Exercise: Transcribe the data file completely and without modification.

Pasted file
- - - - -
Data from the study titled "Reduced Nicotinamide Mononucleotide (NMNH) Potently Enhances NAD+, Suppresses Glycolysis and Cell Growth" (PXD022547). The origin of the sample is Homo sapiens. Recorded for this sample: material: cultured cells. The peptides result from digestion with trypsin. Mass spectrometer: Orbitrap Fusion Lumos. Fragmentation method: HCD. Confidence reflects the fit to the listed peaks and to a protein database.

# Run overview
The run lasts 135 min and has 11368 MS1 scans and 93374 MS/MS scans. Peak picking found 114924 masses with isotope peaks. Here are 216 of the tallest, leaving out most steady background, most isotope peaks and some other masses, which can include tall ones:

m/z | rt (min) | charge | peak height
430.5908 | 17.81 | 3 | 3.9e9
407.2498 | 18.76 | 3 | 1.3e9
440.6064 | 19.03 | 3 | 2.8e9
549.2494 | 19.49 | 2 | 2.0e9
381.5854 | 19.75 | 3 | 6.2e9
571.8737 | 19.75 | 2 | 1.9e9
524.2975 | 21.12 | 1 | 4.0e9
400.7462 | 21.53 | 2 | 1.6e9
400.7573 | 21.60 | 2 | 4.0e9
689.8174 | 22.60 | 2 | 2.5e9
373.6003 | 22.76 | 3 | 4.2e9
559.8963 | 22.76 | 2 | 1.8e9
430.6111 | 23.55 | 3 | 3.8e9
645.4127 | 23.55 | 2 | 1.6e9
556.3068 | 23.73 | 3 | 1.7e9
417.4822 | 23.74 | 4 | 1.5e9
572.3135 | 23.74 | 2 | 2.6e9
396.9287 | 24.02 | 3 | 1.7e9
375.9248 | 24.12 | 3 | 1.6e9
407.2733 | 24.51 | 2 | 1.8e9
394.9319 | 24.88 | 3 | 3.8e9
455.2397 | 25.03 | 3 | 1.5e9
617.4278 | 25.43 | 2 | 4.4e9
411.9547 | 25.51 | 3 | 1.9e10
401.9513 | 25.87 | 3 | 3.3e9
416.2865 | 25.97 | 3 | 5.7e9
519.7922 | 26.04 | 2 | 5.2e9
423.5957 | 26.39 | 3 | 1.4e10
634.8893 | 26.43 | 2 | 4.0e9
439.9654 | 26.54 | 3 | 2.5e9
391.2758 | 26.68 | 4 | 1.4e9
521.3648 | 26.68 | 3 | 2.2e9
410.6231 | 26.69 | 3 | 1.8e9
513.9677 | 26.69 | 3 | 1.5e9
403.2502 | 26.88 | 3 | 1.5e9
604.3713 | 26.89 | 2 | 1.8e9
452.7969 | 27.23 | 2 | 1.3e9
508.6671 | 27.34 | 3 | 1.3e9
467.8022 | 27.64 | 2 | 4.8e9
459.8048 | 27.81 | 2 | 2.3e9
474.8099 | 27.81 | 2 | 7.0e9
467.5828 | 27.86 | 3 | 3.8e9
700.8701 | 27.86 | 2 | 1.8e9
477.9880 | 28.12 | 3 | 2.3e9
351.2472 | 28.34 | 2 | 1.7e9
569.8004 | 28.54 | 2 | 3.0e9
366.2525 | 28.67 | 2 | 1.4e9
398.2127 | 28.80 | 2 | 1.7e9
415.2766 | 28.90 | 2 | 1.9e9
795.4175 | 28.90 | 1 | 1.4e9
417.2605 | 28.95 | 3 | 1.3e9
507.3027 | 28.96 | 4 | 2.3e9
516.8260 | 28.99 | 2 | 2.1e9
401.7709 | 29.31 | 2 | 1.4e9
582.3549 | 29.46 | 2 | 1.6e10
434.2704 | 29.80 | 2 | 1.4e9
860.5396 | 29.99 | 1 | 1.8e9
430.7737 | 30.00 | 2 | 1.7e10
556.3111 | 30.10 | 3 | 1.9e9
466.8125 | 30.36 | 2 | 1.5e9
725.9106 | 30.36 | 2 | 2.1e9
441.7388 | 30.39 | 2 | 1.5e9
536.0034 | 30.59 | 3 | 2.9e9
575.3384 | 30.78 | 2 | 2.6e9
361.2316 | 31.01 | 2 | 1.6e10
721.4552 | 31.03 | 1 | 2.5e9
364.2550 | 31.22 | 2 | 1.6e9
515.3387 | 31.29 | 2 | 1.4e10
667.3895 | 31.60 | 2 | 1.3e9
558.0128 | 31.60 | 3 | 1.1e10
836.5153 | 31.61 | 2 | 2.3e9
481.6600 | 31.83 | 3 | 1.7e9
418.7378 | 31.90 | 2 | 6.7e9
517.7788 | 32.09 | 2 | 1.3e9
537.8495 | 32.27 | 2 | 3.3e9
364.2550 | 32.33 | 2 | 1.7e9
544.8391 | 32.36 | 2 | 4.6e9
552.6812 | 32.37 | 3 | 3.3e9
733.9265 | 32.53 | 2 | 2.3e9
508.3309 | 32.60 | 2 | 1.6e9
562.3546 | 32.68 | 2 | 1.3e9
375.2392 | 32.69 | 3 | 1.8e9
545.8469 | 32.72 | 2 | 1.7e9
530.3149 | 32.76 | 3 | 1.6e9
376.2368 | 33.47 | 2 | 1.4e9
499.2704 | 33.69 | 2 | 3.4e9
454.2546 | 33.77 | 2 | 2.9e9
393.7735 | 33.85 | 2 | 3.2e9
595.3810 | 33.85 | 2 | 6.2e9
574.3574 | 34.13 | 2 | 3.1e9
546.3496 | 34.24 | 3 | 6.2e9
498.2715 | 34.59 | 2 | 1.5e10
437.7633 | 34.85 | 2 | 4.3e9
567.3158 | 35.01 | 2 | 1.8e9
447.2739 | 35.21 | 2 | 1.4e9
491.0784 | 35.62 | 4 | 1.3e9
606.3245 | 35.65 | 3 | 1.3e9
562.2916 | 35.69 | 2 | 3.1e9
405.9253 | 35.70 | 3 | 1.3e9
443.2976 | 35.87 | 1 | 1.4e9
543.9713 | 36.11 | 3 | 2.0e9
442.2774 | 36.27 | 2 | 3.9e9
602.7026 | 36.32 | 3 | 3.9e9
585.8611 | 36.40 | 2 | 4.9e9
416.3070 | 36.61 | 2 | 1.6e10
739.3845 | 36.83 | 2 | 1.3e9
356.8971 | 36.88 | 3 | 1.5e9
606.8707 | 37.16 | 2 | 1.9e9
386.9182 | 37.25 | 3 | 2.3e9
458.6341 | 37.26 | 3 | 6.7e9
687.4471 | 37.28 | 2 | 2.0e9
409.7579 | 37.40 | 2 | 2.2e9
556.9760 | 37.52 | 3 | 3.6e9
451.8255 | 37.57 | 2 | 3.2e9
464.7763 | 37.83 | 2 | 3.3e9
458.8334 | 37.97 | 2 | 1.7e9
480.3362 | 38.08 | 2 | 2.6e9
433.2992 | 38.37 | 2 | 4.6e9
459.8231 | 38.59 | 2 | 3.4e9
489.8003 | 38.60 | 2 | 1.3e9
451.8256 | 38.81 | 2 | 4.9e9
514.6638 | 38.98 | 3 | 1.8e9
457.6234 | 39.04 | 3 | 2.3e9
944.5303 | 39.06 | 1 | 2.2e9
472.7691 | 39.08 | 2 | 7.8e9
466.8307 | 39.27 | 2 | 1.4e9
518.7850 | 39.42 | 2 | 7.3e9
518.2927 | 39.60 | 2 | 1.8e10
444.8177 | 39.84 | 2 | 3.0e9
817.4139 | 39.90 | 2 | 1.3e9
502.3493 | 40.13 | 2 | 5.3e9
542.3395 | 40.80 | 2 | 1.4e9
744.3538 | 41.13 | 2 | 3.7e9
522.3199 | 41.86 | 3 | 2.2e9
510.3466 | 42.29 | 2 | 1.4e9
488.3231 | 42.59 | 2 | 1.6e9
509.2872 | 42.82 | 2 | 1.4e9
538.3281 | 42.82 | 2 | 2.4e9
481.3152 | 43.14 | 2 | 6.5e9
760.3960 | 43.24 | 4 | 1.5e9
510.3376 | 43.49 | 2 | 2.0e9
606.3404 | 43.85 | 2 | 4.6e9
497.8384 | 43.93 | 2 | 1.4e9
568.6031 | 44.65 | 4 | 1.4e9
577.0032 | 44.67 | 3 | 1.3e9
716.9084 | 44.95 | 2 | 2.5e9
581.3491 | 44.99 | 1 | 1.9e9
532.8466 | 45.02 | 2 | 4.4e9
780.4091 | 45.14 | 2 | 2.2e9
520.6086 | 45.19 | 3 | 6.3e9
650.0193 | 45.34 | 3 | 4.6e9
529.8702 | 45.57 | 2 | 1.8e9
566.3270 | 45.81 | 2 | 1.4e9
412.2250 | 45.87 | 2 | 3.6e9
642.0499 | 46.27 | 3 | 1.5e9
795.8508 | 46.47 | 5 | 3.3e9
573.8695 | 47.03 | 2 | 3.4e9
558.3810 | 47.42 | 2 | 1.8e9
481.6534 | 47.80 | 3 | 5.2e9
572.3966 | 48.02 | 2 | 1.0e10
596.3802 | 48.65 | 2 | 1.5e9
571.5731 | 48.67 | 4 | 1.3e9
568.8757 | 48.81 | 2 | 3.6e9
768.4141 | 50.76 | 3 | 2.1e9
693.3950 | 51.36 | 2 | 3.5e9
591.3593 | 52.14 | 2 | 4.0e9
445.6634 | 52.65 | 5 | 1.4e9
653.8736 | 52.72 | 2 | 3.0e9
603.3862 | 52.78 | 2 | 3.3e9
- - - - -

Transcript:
Data from the study titled "Reduced Nicotinamide Mononucleotide (NMNH) Potently Enhances NAD+, Suppresses Glycolysis and Cell Growth" (PXD022547). The origin of the sample is Homo sapiens. Recorded for this sample: material: cultured cells. The peptides result from digestion with trypsin. Mass spectrometer: Orbitrap Fusion Lumos. Fragmentation method: HCD. Confidence reflects the fit to the listed peaks and to a protein database.

# Run overview
The run lasts 135 min and has 11368 MS1 scans and 93374 MS/MS scans. Peak picking found 114924 masses with isotope peaks. Here are 216 of the tallest, leaving out most steady background, most isotope peaks and some other masses, which can include tall ones:

m/z | rt (min) | charge | peak height
430.5908 | 17.81 | 3 | 3.9e9
407.2498 | 18.76 | 3 | 1.3e9
440.6064 | 19.03 | 3 | 2.8e9
549.2494 | 19.49 | 2 | 2.0e9
381.5854 | 19.75 | 3 | 6.2e9
571.8737 | 19.75 | 2 | 1.9e9
524.2975 | 21.12 | 1 | 4.0e9
400.7462 | 21.53 | 2 | 1.6e9
400.7573 | 21.60 | 2 | 4.0e9
689.8174 | 22.60 | 2 | 2.5e9
373.6003 | 22.76 | 3 | 4.2e9
559.8963 | 22.76 | 2 | 1.8e9
430.6111 | 23.55 | 3 | 3.8e9
645.4127 | 23.55 | 2 | 1.6e9
556.3068 | 23.73 | 3 | 1.7e9
417.4822 | 23.74 | 4 | 1.5e9
572.3135 | 23.74 | 2 | 2.6e9
396.9287 | 24.02 | 3 | 1.7e9
375.9248 | 24.12 | 3 | 1.6e9
407.2733 | 24.51 | 2 | 1.8e9
394.9319 | 24.88 | 3 | 3.8e9
455.2397 | 25.03 | 3 | 1.5e9
617.4278 | 25.43 | 2 | 4.4e9
411.9547 | 25.51 | 3 | 1.9e10
401.9513 | 25.87 | 3 | 3.3e9
416.2865 | 25.97 | 3 | 5.7e9
519.7922 | 26.04 | 2 | 5.2e9
423.5957 | 26.39 | 3 | 1.4e10
634.8893 | 26.43 | 2 | 4.0e9
439.9654 | 26.54 | 3 | 2.5e9
391.2758 | 26.68 | 4 | 1.4e9
521.3648 | 26.68 | 3 | 2.2e9
410.6231 | 26.69 | 3 | 1.8e9
513.9677 | 26.69 | 3 | 1.5e9
403.2502 | 26.88 | 3 | 1.5e9
604.3713 | 26.89 | 2 | 1.8e9
452.7969 | 27.23 | 2 | 1.3e9
508.6671 | 27.34 | 3 | 1.3e9
467.8022 | 27.64 | 2 | 4.8e9
459.8048 | 27.81 | 2 | 2.3e9
474.8099 | 27.81 | 2 | 7.0e9
467.5828 | 27.86 | 3 | 3.8e9
700.8701 | 27.86 | 2 | 1.8e9
477.9880 | 28.12 | 3 | 2.3e9
351.2472 | 28.34 | 2 | 1.7e9
569.8004 | 28.54 | 2 | 3.0e9
366.2525 | 28.67 | 2 | 1.4e9
398.2127 | 28.80 | 2 | 1.7e9
415.2766 | 28.90 | 2 | 1.9e9
795.4175 | 28.90 | 1 | 1.4e9
417.2605 | 28.95 | 3 | 1.3e9
507.3027 | 28.96 | 4 | 2.3e9
516.8260 | 28.99 | 2 | 2.1e9
401.7709 | 29.31 | 2 | 1.4e9
582.3549 | 29.46 | 2 | 1.6e10
434.2704 | 29.80 | 2 | 1.4e9
860.5396 | 29.99 | 1 | 1.8e9
430.7737 | 30.00 | 2 | 1.7e10
556.3111 | 30.10 | 3 | 1.9e9
466.8125 | 30.36 | 2 | 1.5e9
725.9106 | 30.36 | 2 | 2.1e9
441.7388 | 30.39 | 2 | 1.5e9
536.0034 | 30.59 | 3 | 2.9e9
575.3384 | 30.78 | 2 | 2.6e9
361.2316 | 31.01 | 2 | 1.6e10
721.4552 | 31.03 | 1 | 2.5e9
364.2550 | 31.22 | 2 | 1.6e9
515.3387 | 31.29 | 2 | 1.4e10
667.3895 | 31.60 | 2 | 1.3e9
558.0128 | 31.60 | 3 | 1.1e10
836.5153 | 31.61 | 2 | 2.3e9
481.6600 | 31.83 | 3 | 1.7e9
418.7378 | 31.90 | 2 | 6.7e9
517.7788 | 32.09 | 2 | 1.3e9
537.8495 | 32.27 | 2 | 3.3e9
364.2550 | 32.33 | 2 | 1.7e9
544.8391 | 32.36 | 2 | 4.6e9
552.6812 | 32.37 | 3 | 3.3e9
733.9265 | 32.53 | 2 | 2.3e9
508.3309 | 32.60 | 2 | 1.6e9
562.3546 | 32.68 | 2 | 1.3e9
375.2392 | 32.69 | 3 | 1.8e9
545.8469 | 32.72 | 2 | 1.7e9
530.3149 | 32.76 | 3 | 1.6e9
376.2368 | 33.47 | 2 | 1.4e9
499.2704 | 33.69 | 2 | 3.4e9
454.2546 | 33.77 | 2 | 2.9e9
393.7735 | 33.85 | 2 | 3.2e9
595.3810 | 33.85 | 2 | 6.2e9
574.3574 | 34.13 | 2 | 3.1e9
546.3496 | 34.24 | 3 | 6.2e9
498.2715 | 34.59 | 2 | 1.5e10
437.7633 | 34.85 | 2 | 4.3e9
567.3158 | 35.01 | 2 | 1.8e9
447.2739 | 35.21 | 2 | 1.4e9
491.0784 | 35.62 | 4 | 1.3e9
606.3245 | 35.65 | 3 | 1.3e9
562.2916 | 35.69 | 2 | 3.1e9
405.9253 | 35.70 | 3 | 1.3e9
443.2976 | 35.87 | 1 | 1.4e9
543.9713 | 36.11 | 3 | 2.0e9
442.2774 | 36.27 | 2 | 3.9e9
602.7026 | 36.32 | 3 | 3.9e9
585.8611 | 36.40 | 2 | 4.9e9
416.3070 | 36.61 | 2 | 1.6e10
739.3845 | 36.83 | 2 | 1.3e9
356.8971 | 36.88 | 3 | 1.5e9
606.8707 | 37.16 | 2 | 1.9e9
386.9182 | 37.25 | 3 | 2.3e9
458.6341 | 37.26 | 3 | 6.7e9
687.4471 | 37.28 | 2 | 2.0e9
409.7579 | 37.40 | 2 | 2.2e9
556.9760 | 37.52 | 3 | 3.6e9
451.8255 | 37.57 | 2 | 3.2e9
464.7763 | 37.83 | 2 | 3.3e9
458.8334 | 37.97 | 2 | 1.7e9
480.3362 | 38.08 | 2 | 2.6e9
433.2992 | 38.37 | 2 | 4.6e9
459.8231 | 38.59 | 2 | 3.4e9
489.8003 | 38.60 | 2 | 1.3e9
451.8256 | 38.81 | 2 | 4.9e9
514.6638 | 38.98 | 3 | 1.8e9
457.6234 | 39.04 | 3 | 2.3e9
944.5303 | 39.06 | 1 | 2.2e9
472.7691 | 39.08 | 2 | 7.8e9
466.8307 | 39.27 | 2 | 1.4e9
518.7850 | 39.42 | 2 | 7.3e9
518.2927 | 39.60 | 2 | 1.8e10
444.8177 | 39.84 | 2 | 3.0e9
817.4139 | 39.90 | 2 | 1.3e9
502.3493 | 40.13 | 2 | 5.3e9
542.3395 | 40.80 | 2 | 1.4e9
744.3538 | 41.13 | 2 | 3.7e9
522.3199 | 41.86 | 3 | 2.2e9
510.3466 | 42.29 | 2 | 1.4e9
488.3231 | 42.59 | 2 | 1.6e9
509.2872 | 42.82 | 2 | 1.4e9
538.3281 | 42.82 | 2 | 2.4e9
481.3152 | 43.14 | 2 | 6.5e9
760.3960 | 43.24 | 4 | 1.5e9
510.3376 | 43.49 | 2 | 2.0e9
606.3404 | 43.85 | 2 | 4.6e9
497.8384 | 43.93 | 2 | 1.4e9
568.6031 | 44.65 | 4 | 1.4e9
577.0032 | 44.67 | 3 | 1.3e9
716.9084 | 44.95 | 2 | 2.5e9
581.3491 | 44.99 | 1 | 1.9e9
532.8466 | 45.02 | 2 | 4.4e9
780.4091 | 45.14 | 2 | 2.2e9
520.6086 | 45.19 | 3 | 6.3e9
650.0193 | 45.34 | 3 | 4.6e9
529.8702 | 45.57 | 2 | 1.8e9
566.3270 | 45.81 | 2 | 1.4e9
412.2250 | 45.87 | 2 | 3.6e9
642.0499 | 46.27 | 3 | 1.5e9
795.8508 | 46.47 | 5 | 3.3e9
573.8695 | 47.03 | 2 | 3.4e9
558.3810 | 47.42 | 2 | 1.8e9
481.6534 | 47.80 | 3 | 5.2e9
572.3966 | 48.02 | 2 | 1.0e10
596.3802 | 48.65 | 2 | 1.5e9
571.5731 | 48.67 | 4 | 1.3e9
568.8757 | 48.81 | 2 | 3.6e9
768.4141 | 50.76 | 3 | 2.1e9
693.3950 | 51.36 | 2 | 3.5e9
591.3593 | 52.14 | 2 | 4.0e9
445.6634 | 52.65 | 5 | 1.4e9
653.8736 | 52.72 | 2 | 3.0e9
603.3862 | 52.78 | 2 | 3.3e9